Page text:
Introduction

The real estate sector has recently been marked by the advent of "PropTech". PropTech (or property technology) has been described as a "new explosive wave of innovation", seeing start-up companies pioneer technological products to address a range of inefficiencies in the property market. For example, Airbnb and BuyMyPlace are among the most prominent PropTech inventions (or "disruptors"), which have transformed the traditional property leasing and purchasing markets.

One of the key issues that has recently been targeted by the PropTech movement is environmental sustainability and energy efficiency in businesses. The notion of "smart buildings" originated from the PropTech uprising. In essence, smart buildings use tech-platforms to facilitate the operation and management of buildings in more efficient ways.

PropTech’s foray into the environmental sustainability field may have been driven by recent data, which indicate that 40 percent of total energy consumption worldwide is expended by residential and commercial buildings. In other words, the building sector is the largest user of end-use energy in the world.

This article looks at three of the most promising and transformative technologies that have been developed by PropTechs to facilitate "green business".

Heating, ventilation and air conditioning systems

A key trend has been the use of advanced software to improve heating, ventilation and air conditioning (HVAC) in a building. For example, software can calculate the right amount of air to condition a space at a particular time (providing less in the morning, and increasing throughout the day as outdoor temperature causes a building to heat up). Automating air handling can have enormous financial and sustainability benefits for a business, with a study conducted by Facility Executive magazine finding that by simply varying factors such as water flow, pump speed and fan speed in their HVAC system, a 220,000 sq. foot building can save 364,921 gallons of water each year. Larger premises can accrue even greater cost and energy savings, for example, a 500,000 sq. foot data center, with 3,000 tons of cooling power, can save 778, 518 gallons of water each year by ensuring best use of HVAC.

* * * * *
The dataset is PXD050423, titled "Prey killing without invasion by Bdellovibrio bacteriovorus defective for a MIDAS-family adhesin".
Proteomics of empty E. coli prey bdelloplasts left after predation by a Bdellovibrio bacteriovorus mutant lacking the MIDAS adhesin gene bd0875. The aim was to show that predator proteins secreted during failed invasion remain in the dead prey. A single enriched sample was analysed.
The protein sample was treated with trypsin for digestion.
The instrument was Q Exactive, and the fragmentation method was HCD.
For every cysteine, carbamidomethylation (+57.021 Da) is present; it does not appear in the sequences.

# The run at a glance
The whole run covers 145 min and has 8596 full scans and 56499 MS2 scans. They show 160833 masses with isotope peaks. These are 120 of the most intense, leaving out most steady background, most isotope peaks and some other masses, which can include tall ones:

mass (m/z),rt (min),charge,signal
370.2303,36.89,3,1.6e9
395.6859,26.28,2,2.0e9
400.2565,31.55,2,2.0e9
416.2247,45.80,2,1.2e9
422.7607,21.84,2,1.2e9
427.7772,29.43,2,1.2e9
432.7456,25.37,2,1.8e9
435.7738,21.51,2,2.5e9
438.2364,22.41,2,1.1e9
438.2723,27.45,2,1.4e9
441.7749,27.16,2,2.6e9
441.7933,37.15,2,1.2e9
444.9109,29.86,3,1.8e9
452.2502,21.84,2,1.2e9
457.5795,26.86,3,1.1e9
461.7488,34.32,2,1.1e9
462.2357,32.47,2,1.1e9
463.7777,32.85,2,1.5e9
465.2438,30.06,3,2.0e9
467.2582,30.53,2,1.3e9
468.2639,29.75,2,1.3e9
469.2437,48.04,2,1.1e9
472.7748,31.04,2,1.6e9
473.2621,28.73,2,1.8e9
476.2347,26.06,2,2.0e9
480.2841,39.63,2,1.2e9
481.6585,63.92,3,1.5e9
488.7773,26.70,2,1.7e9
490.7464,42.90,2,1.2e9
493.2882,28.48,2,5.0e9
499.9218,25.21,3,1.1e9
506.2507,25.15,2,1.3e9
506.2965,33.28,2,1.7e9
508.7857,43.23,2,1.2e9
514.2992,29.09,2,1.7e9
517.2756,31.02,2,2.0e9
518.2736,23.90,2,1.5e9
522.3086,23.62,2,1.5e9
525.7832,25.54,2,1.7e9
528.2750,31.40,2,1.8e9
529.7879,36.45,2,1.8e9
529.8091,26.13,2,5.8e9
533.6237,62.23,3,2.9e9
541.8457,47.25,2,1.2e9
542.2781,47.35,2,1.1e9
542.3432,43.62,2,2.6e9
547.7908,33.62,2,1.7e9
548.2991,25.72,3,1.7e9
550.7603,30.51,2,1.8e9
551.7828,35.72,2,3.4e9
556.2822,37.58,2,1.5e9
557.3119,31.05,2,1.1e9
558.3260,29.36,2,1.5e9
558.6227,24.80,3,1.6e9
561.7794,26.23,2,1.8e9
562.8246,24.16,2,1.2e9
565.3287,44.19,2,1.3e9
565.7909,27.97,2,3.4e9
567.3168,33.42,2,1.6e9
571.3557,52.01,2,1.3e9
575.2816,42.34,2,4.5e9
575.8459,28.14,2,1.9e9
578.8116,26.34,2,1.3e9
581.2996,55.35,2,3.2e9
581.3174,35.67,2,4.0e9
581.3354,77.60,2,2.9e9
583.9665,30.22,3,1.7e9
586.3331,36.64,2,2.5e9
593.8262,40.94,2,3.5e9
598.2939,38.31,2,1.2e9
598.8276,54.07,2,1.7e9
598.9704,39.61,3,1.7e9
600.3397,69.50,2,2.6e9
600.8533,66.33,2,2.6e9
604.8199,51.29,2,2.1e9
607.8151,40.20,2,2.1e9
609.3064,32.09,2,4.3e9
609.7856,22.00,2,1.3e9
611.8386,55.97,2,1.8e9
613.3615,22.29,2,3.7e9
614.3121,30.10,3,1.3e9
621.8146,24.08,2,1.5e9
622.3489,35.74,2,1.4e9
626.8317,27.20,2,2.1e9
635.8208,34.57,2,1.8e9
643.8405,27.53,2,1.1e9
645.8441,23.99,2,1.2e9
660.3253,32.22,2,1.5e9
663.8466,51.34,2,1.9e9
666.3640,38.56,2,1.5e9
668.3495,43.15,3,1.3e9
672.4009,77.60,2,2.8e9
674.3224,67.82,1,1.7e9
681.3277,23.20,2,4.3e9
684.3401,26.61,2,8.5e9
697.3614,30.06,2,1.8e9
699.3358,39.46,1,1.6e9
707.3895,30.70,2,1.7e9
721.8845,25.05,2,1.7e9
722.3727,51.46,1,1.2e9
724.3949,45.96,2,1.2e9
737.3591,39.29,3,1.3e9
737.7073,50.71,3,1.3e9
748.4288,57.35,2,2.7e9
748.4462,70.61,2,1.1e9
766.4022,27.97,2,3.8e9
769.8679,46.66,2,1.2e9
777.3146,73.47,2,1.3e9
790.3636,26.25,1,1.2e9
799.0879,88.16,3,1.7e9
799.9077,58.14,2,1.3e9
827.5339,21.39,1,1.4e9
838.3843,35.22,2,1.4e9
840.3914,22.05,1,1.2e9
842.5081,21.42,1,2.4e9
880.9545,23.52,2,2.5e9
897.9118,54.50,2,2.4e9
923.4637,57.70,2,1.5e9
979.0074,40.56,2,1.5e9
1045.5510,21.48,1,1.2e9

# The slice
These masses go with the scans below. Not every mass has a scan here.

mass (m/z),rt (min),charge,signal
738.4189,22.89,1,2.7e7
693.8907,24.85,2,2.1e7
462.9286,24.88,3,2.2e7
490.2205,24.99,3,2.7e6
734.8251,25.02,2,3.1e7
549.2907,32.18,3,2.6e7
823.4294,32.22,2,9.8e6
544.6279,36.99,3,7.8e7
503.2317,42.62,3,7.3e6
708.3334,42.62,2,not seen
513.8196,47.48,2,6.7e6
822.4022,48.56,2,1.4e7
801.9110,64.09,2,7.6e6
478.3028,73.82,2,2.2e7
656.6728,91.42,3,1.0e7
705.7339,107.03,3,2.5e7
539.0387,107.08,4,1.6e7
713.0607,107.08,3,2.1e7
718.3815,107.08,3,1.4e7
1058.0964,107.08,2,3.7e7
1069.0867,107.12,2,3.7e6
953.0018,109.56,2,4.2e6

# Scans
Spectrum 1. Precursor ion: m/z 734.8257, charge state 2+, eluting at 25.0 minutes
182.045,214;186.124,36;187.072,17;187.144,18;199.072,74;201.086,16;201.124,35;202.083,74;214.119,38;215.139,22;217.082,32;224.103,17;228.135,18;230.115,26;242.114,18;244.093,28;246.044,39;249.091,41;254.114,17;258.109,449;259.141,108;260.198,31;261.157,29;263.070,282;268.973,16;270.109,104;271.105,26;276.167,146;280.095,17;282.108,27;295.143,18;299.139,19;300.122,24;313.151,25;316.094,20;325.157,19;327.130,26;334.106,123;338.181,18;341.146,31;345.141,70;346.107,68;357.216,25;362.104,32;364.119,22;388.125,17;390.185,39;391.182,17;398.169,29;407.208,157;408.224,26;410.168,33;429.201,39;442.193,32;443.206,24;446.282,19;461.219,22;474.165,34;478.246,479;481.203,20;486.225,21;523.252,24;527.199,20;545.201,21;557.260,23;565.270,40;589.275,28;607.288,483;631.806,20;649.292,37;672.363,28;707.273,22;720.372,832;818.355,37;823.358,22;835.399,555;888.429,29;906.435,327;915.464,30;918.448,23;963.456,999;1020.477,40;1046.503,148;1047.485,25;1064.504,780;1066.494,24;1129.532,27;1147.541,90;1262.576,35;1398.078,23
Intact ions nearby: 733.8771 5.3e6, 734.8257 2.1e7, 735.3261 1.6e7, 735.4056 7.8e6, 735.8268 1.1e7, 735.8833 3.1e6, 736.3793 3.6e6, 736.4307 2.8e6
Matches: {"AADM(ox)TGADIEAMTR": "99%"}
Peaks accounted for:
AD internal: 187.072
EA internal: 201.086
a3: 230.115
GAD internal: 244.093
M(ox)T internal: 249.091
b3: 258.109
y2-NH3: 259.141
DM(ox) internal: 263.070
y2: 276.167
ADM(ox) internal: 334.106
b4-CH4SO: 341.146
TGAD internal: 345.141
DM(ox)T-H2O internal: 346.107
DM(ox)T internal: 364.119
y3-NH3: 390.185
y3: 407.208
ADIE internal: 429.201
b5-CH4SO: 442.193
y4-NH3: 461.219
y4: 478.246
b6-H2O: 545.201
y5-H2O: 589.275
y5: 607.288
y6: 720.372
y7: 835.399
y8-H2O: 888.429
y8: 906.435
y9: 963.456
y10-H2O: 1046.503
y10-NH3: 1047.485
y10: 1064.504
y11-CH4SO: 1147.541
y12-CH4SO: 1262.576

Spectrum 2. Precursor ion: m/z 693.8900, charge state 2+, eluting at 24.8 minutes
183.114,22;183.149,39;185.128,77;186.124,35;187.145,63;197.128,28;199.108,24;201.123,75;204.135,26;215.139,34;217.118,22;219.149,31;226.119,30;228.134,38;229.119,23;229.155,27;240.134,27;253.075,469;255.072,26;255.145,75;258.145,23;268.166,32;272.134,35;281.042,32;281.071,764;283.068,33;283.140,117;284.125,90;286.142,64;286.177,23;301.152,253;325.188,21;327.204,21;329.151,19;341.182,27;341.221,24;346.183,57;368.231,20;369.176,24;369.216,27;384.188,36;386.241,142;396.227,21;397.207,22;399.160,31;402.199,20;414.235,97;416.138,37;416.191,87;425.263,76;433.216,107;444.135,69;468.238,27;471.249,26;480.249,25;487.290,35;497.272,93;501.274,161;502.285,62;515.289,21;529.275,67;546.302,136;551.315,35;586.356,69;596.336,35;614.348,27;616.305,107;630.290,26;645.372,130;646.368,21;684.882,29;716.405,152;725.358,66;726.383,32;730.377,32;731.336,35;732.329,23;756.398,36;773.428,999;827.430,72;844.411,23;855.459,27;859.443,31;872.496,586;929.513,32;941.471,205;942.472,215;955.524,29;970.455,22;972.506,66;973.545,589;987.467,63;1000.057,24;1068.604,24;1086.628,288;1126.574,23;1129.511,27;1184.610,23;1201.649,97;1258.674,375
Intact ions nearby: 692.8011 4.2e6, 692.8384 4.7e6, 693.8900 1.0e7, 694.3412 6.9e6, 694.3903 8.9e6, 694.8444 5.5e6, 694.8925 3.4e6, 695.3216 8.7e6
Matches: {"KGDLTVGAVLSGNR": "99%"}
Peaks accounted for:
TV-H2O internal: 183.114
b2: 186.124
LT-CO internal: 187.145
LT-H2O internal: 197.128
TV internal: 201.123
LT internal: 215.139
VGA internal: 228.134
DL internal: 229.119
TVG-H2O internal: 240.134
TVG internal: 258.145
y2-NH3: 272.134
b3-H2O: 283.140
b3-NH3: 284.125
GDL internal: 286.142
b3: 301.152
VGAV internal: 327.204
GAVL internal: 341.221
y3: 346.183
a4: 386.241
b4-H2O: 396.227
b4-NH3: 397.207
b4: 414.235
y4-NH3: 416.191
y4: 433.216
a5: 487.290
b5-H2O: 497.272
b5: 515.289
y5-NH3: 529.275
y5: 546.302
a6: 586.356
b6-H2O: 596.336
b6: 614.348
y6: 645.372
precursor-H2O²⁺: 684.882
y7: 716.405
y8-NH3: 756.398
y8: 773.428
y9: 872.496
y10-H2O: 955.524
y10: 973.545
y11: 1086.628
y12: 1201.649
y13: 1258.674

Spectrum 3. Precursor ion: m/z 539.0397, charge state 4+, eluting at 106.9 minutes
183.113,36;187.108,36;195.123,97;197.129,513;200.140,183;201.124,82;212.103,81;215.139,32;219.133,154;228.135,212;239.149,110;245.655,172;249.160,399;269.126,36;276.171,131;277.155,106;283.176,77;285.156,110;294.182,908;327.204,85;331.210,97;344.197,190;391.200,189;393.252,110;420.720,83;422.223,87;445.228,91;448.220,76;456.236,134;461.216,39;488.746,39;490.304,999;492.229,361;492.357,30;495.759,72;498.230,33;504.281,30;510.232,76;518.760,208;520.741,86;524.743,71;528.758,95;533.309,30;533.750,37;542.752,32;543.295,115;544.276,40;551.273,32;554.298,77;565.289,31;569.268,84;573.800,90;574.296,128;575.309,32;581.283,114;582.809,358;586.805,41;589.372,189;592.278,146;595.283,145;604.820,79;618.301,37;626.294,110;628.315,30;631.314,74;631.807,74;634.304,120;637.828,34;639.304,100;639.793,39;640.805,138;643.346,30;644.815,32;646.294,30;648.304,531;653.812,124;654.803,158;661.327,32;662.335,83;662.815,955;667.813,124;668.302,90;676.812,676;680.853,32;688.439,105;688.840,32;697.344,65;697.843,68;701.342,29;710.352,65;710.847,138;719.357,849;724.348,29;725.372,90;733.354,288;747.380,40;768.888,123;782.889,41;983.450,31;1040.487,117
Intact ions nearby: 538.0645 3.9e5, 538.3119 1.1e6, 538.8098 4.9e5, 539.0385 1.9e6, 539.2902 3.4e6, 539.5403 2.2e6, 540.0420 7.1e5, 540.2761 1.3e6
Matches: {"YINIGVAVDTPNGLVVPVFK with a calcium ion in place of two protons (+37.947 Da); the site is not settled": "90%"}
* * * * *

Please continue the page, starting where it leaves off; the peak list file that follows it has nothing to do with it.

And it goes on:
A related innovation is carbonTRACK. This is an Australian device designed to reduce costs, energy use and greenhouse gas emissions by providing facility managers with live "energy usage insights", and enabling them to remotely control (or switch off) electrical appliances from a mobile phone app.

In addition to highlighting areas where energy efficiency improvements can easily be implemented, carbonTRACK also enables users to track the results of recent efficiency upgrades, such as new LED installations in a building, for example.

Sensor-equipped lighting

One of the latest businesses to invest in "smart building" upgrades is publishing giant, The New York Times, which has recently installed smart-sensored lighting in its Manhattan headquarters. The US office was originally designed to use 1.28 watts of lighting power per sq. foot. However, after introducing a new lighting management system, the company achieved a 70 percent saving in energy usage.

Similarly, telecommunications hegemon, AT&T, has recently piloted a new program designed to lower lighting spending. AT&T replaced fluorescent lighting in 240 properties with energy-saving LED lighting integrated with smart sensor systems that monitor occupancy, light levels, temperature and energy usage. The initiative has saved AT&T approximately US$8 million a year in lighting costs.

Smart flooring solutions